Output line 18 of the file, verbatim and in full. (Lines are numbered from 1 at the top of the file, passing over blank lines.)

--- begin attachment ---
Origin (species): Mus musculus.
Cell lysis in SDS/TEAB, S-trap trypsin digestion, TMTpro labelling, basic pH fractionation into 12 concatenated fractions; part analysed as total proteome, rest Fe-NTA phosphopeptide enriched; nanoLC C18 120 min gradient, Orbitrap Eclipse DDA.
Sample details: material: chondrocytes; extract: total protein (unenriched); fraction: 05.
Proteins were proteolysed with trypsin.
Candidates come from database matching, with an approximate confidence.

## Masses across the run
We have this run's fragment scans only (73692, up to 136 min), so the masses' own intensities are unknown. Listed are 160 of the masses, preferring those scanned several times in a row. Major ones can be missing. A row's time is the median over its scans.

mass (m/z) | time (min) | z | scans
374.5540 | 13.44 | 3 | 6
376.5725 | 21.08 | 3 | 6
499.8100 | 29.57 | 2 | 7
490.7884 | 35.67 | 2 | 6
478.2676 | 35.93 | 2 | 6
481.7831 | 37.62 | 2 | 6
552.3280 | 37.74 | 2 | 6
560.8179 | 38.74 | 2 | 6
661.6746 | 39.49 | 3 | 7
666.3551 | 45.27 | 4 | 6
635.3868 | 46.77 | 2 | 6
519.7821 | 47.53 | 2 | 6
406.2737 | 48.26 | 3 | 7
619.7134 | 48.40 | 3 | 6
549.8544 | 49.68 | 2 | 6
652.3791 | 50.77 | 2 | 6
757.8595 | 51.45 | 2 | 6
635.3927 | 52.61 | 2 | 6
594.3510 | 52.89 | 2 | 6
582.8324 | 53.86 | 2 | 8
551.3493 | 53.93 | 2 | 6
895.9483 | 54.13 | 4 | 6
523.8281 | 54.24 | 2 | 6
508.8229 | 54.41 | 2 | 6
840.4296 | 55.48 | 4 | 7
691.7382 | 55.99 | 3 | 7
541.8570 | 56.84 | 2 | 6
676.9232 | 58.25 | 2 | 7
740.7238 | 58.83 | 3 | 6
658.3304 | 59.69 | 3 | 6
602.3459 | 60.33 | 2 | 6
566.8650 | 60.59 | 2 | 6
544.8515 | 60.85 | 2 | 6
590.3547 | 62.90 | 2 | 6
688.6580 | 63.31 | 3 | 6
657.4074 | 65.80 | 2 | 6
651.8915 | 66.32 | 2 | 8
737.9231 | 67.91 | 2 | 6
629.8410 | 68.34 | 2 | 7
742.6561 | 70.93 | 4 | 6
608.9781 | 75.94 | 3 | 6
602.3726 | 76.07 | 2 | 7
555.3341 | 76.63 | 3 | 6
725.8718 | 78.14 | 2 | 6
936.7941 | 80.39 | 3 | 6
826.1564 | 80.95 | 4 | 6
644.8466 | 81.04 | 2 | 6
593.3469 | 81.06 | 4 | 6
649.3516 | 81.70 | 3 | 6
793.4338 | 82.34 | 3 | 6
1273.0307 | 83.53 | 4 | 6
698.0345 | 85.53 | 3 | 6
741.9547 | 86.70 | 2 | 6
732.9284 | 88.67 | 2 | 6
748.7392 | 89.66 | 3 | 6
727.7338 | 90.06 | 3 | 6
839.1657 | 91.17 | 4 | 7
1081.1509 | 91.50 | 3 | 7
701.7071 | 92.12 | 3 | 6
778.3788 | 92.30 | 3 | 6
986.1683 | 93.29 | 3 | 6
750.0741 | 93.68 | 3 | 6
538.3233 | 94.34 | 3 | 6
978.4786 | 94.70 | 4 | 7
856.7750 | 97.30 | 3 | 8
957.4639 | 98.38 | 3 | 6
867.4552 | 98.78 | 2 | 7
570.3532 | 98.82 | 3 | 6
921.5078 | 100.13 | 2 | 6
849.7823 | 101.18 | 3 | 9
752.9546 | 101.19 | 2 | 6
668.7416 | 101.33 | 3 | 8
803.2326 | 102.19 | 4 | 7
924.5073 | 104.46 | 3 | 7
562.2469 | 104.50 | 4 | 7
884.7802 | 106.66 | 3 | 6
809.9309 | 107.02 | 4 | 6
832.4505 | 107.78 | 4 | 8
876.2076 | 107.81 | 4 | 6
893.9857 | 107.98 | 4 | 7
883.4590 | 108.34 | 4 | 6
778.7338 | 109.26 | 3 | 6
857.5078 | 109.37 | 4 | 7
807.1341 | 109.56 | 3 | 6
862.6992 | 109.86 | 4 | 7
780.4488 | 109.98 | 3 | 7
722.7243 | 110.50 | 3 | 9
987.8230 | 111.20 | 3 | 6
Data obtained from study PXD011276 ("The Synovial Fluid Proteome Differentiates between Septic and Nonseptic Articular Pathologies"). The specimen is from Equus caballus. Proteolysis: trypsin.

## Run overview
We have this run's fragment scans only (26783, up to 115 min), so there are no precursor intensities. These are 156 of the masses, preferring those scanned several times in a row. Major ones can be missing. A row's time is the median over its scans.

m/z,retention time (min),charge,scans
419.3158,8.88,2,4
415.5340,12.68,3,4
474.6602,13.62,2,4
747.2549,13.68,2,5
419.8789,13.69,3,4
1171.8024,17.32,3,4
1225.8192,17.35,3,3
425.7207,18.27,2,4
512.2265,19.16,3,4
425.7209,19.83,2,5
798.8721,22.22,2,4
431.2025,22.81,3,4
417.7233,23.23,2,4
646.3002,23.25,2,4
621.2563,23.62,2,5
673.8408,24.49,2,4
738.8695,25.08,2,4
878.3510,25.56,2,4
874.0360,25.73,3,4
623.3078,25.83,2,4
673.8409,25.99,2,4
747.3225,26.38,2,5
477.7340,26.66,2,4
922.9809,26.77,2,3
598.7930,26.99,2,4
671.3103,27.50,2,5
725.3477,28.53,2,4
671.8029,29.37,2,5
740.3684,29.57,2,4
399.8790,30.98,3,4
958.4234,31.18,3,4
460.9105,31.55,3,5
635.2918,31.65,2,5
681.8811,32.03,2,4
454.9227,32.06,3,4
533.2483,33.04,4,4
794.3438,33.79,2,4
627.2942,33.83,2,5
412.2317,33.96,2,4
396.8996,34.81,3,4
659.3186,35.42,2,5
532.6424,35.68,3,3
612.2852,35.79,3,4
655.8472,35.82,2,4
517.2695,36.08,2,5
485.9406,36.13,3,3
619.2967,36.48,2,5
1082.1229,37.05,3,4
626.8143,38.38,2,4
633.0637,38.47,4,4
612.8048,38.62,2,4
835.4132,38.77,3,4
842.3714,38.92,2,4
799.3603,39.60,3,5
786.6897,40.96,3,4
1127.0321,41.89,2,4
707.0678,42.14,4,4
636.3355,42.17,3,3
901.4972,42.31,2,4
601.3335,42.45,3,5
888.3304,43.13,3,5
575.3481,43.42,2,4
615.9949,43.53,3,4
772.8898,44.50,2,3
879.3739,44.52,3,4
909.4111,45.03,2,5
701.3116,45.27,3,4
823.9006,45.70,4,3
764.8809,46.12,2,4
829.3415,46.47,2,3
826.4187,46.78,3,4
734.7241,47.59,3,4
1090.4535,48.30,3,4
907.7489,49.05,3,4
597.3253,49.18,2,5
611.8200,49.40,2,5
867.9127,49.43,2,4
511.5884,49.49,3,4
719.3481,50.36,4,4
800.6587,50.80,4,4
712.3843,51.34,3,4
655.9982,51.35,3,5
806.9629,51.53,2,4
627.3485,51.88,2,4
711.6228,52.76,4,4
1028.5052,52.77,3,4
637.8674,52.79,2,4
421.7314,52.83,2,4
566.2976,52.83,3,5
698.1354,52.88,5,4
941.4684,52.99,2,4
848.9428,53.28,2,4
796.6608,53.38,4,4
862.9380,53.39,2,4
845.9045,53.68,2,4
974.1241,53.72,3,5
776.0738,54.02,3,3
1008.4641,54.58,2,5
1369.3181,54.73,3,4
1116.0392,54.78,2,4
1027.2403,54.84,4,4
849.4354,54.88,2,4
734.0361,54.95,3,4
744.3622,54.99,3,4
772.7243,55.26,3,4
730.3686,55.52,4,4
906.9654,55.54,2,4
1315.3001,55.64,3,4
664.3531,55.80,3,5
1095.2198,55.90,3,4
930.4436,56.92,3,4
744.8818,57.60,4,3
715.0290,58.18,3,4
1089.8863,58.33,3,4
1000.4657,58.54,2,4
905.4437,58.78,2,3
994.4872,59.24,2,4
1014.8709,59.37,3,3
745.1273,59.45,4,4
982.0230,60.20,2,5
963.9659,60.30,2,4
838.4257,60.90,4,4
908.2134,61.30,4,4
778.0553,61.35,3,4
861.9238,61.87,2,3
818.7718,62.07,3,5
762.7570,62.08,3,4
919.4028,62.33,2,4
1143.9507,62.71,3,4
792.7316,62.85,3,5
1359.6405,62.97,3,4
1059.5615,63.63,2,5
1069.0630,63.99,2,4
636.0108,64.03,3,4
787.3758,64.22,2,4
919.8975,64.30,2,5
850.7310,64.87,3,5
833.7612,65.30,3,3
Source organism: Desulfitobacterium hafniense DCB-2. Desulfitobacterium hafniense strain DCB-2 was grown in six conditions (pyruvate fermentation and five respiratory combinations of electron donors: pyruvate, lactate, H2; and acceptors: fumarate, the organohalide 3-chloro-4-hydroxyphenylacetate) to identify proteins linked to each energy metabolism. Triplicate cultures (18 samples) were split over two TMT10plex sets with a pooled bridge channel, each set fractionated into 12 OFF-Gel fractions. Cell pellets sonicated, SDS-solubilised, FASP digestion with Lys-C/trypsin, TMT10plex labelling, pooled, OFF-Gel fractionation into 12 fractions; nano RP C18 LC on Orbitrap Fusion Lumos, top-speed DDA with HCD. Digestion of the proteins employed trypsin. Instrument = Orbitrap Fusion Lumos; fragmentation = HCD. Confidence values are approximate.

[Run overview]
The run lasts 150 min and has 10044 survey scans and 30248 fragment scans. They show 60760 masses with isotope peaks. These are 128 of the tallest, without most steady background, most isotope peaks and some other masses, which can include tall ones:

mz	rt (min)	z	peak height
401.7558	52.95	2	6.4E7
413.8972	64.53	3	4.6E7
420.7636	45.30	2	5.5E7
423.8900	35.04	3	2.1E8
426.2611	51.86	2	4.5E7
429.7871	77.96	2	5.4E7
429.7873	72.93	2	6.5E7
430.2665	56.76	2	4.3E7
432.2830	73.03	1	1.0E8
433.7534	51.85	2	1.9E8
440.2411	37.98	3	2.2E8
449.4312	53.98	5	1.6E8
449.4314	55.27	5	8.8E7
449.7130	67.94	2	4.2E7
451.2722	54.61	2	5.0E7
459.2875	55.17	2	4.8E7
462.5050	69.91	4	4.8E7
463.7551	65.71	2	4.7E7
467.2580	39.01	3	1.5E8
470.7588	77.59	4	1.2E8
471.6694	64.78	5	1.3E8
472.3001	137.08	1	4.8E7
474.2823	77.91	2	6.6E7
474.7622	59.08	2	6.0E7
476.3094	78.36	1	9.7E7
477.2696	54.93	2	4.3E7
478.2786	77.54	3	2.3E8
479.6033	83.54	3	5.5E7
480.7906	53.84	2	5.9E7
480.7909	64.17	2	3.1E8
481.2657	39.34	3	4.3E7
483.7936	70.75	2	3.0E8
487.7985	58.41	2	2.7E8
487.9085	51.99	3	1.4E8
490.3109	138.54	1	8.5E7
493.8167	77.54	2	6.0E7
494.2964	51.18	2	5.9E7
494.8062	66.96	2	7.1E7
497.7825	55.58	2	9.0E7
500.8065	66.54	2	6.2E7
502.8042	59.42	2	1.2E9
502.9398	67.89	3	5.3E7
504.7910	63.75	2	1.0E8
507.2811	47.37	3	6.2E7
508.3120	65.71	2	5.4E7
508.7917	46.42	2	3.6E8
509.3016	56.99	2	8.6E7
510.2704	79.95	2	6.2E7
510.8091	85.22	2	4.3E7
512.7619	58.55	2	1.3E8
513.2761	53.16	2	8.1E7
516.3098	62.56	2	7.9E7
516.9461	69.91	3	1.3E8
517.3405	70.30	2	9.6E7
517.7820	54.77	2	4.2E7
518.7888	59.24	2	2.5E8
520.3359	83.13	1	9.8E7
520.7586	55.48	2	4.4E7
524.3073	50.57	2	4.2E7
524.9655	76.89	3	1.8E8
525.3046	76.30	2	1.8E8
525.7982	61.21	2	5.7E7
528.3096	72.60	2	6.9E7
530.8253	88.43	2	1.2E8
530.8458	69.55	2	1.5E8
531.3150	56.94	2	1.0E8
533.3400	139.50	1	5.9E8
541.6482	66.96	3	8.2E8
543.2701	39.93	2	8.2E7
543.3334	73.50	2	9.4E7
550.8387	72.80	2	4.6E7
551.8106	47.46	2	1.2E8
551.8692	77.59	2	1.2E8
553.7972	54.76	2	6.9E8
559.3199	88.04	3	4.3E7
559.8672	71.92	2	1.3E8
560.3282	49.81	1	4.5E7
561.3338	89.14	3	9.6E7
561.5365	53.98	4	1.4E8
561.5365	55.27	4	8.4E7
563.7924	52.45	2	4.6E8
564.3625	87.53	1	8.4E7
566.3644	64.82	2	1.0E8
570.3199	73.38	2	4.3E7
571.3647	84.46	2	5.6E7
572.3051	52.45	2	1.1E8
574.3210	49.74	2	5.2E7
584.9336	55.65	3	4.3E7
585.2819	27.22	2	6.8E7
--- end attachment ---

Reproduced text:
666.3551 | 45.27 | 4 | 6